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MISE Dwyryd Otter Survey- 10th May 2014

By Danielle Hunt, Zoology with Conservation first year student, Bangor University

This weekend concluded the 12 month project of otter surveying of the Afon Dwyryd catchment, which was organised by Mammals in a Sustainable Environment. MISE projects are organised to monitor rare mammal species, and this project included two previous surveys in May and October 2013 as well as monthly spot checks on key locations. The surveying involved collecting otter spraint (poo) - once collected they are sent for DNA analyse in Ireland to identify sex ratios and look at genetic diversity in the otter population. Six Bangor University students spent their weekend volunteering and becoming experts on otter spraint - we can even identify their spraint by smell (described as smelling like jasmine tea by some).

We also learnt about the habits of otters, such as using a river bank as a slide to have easy access in and out of the river; repeatedly using the same grass tussocks to spraint on and mark territory. 

Across the weekend different sites were allocated to groups of volunteers. On the first day of the survey (Saturday), I went to Gwaith Powdwr. Our group collected 23 spraints. When it was previously surveyed in October 2013 only 5 spraints were collected. The Sunday started as the day before, we were allocated a site near a village called Trawsfynydd and sites along the Afon Prysor River. With hopes high from the vast number of spraints collected previously, this soon faded away. The rain was much heavier than the previous day, which had caused fresh spraints to be washed away or favourite locations otters used to be submerged from the bulging river. After a whole day with no luck our last site came up successful and we finally found 7 spraints sheltered under bridges. What a great way to spend a weekend!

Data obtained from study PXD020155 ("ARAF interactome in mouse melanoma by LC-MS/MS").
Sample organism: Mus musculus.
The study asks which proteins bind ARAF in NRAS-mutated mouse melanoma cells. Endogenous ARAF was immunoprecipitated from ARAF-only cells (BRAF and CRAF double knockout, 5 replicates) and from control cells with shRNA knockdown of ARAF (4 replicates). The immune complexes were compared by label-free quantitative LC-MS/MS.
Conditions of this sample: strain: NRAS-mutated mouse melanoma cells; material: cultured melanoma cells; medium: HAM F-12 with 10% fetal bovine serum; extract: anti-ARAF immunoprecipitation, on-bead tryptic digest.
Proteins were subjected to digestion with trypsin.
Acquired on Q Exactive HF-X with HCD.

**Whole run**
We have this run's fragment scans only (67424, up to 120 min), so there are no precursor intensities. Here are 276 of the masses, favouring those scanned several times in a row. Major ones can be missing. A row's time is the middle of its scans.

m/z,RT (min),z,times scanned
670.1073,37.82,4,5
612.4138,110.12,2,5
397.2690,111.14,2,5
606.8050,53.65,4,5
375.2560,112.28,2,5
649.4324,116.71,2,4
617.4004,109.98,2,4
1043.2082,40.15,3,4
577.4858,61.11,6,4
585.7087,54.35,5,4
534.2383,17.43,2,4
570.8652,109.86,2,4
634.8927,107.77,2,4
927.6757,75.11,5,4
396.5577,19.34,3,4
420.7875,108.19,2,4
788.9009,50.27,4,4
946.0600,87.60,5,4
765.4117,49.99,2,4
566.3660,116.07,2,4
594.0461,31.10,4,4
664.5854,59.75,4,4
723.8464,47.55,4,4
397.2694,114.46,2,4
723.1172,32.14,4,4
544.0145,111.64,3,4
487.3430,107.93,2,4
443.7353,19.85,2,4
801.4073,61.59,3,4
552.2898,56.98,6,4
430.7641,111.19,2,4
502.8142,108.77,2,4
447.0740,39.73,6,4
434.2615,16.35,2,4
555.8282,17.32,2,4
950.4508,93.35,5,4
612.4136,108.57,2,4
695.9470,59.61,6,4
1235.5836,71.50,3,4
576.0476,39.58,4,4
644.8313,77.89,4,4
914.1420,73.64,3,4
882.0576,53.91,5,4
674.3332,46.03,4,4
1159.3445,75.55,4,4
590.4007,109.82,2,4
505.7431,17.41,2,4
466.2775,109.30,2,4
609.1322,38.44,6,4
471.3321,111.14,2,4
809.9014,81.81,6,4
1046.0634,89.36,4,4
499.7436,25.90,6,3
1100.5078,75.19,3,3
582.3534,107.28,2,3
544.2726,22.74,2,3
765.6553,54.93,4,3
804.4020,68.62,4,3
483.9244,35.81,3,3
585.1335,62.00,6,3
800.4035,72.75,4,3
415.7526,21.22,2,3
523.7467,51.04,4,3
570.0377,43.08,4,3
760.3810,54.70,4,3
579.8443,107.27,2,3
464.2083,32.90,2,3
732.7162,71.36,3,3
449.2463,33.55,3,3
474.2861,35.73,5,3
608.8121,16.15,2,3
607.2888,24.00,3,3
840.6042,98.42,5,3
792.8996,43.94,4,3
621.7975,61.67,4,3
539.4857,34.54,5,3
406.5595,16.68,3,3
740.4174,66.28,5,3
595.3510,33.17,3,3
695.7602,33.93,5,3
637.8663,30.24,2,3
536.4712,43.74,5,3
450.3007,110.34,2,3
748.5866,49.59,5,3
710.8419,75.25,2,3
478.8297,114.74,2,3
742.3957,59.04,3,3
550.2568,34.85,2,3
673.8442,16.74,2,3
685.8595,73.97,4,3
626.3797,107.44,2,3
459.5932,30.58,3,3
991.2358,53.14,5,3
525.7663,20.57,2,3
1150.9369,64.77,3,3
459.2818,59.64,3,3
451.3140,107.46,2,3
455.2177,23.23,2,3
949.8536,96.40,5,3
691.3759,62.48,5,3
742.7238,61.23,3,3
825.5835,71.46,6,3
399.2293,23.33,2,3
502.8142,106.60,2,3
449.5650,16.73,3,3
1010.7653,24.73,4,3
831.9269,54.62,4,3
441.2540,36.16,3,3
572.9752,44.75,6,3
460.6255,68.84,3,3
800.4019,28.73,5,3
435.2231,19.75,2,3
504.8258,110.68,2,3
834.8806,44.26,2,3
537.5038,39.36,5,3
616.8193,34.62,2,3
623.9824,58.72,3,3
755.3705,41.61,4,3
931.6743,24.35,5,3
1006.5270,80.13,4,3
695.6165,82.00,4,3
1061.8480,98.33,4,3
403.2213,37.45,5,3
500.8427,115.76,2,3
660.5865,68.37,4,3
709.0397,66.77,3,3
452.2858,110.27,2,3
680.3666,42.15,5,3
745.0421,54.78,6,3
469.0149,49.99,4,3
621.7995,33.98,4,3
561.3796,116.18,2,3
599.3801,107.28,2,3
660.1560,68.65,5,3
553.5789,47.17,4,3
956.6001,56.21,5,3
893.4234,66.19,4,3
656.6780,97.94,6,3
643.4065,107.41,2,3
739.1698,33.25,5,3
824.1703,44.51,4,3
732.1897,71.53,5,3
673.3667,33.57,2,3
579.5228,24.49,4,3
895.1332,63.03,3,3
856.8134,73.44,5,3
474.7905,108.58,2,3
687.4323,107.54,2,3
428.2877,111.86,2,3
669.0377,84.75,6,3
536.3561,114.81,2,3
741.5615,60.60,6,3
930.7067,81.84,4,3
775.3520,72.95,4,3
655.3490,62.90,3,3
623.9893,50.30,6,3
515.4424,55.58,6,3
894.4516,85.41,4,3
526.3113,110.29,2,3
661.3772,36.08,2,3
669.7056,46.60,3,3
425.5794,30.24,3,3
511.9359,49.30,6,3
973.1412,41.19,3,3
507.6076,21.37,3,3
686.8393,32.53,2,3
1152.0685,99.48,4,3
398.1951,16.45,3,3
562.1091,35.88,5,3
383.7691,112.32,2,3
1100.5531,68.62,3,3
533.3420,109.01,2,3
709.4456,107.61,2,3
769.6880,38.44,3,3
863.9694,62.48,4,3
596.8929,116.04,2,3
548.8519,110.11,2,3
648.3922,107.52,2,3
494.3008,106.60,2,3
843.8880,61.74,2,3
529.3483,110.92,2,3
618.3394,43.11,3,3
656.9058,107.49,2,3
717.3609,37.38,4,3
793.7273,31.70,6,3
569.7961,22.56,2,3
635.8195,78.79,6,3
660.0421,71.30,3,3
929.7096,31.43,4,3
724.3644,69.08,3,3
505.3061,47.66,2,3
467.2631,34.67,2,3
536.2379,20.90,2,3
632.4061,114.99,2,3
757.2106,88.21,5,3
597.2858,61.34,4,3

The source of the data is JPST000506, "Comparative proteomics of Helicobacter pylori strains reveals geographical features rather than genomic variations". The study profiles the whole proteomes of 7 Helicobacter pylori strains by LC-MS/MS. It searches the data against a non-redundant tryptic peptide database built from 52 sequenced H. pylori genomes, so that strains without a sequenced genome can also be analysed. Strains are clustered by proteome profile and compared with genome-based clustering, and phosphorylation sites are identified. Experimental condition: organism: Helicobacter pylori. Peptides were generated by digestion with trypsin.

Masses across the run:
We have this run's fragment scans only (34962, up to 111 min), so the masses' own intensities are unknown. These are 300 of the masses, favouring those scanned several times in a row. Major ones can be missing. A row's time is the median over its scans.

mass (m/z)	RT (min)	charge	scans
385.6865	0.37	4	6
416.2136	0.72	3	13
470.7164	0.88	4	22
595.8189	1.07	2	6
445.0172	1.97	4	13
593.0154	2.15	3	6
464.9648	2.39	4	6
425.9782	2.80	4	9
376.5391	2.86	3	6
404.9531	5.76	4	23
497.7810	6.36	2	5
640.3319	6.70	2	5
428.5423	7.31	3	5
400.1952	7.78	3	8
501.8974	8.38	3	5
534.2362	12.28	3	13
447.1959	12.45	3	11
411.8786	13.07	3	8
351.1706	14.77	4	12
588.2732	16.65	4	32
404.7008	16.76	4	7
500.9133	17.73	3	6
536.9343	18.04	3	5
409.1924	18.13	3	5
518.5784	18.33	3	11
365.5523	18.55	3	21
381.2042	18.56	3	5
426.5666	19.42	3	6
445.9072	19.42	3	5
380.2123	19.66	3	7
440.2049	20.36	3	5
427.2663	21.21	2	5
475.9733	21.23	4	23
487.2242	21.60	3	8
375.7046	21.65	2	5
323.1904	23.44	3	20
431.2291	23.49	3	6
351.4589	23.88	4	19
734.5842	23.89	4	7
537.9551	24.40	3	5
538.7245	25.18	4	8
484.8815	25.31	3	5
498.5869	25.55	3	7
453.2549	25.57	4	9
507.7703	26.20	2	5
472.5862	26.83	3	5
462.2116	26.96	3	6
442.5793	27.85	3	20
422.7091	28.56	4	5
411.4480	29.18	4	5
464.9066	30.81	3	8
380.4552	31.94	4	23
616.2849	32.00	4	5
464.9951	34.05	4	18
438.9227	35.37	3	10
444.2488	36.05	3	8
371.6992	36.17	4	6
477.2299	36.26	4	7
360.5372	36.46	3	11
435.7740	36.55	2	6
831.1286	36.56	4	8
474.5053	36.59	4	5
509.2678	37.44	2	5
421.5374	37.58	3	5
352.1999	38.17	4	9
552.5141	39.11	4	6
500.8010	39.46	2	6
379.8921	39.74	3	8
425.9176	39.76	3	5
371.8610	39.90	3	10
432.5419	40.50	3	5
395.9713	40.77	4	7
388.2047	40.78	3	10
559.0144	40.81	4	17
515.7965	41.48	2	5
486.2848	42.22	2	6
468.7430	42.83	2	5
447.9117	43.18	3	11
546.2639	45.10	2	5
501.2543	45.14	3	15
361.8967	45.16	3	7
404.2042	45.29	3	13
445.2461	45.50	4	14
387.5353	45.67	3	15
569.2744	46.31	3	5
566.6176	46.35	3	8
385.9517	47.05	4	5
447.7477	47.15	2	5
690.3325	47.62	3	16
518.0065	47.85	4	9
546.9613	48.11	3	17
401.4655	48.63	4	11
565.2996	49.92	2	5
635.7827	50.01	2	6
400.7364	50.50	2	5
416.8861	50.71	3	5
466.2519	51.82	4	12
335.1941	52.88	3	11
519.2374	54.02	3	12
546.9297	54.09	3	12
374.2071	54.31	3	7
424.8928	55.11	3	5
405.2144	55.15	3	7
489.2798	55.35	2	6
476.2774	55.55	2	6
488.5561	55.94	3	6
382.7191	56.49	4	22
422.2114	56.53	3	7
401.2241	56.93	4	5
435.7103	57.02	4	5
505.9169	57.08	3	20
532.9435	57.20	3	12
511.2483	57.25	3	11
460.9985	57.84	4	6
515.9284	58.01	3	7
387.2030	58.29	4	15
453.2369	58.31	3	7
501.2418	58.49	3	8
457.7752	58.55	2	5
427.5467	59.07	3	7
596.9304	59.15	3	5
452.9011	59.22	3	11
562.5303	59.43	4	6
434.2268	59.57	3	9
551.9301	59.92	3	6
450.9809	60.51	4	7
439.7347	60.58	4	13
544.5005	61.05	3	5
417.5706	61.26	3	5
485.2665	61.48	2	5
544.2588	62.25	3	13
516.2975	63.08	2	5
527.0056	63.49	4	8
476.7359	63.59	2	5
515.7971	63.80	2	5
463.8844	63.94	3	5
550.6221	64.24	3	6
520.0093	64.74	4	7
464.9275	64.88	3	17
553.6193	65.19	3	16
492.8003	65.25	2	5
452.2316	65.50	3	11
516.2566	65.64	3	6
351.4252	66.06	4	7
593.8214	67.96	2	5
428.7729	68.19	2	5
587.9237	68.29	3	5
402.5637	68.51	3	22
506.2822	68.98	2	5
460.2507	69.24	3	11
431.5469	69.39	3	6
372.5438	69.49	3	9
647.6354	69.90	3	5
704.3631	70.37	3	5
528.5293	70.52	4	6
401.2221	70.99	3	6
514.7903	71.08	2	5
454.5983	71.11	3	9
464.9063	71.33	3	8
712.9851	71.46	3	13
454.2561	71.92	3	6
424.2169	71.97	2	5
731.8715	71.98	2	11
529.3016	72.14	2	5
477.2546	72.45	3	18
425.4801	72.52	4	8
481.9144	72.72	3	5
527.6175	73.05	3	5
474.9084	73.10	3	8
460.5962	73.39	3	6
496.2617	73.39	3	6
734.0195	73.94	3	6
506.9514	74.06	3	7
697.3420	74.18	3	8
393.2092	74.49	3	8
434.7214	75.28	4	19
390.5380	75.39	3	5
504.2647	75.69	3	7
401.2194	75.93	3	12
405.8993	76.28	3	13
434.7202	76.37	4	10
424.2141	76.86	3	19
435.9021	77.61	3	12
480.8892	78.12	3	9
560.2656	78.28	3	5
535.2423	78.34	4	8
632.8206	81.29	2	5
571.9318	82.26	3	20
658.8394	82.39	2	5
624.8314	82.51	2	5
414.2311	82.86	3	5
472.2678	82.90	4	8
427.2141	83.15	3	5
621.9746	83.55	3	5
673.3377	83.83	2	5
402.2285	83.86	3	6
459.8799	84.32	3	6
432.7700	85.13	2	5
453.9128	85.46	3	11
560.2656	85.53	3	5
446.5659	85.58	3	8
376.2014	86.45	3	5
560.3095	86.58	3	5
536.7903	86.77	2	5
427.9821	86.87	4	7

This was a grass tussock where multiple otter spraint were found. Favourite spots like these when the grass is removed the layers of soil have bones of animals digested from the otters. This was taken near a coastal area and most of the spraing had remains of crab. But usually it is fish bones and scales or frog bones.








A slide used by otters regularly along the Afon Prysor.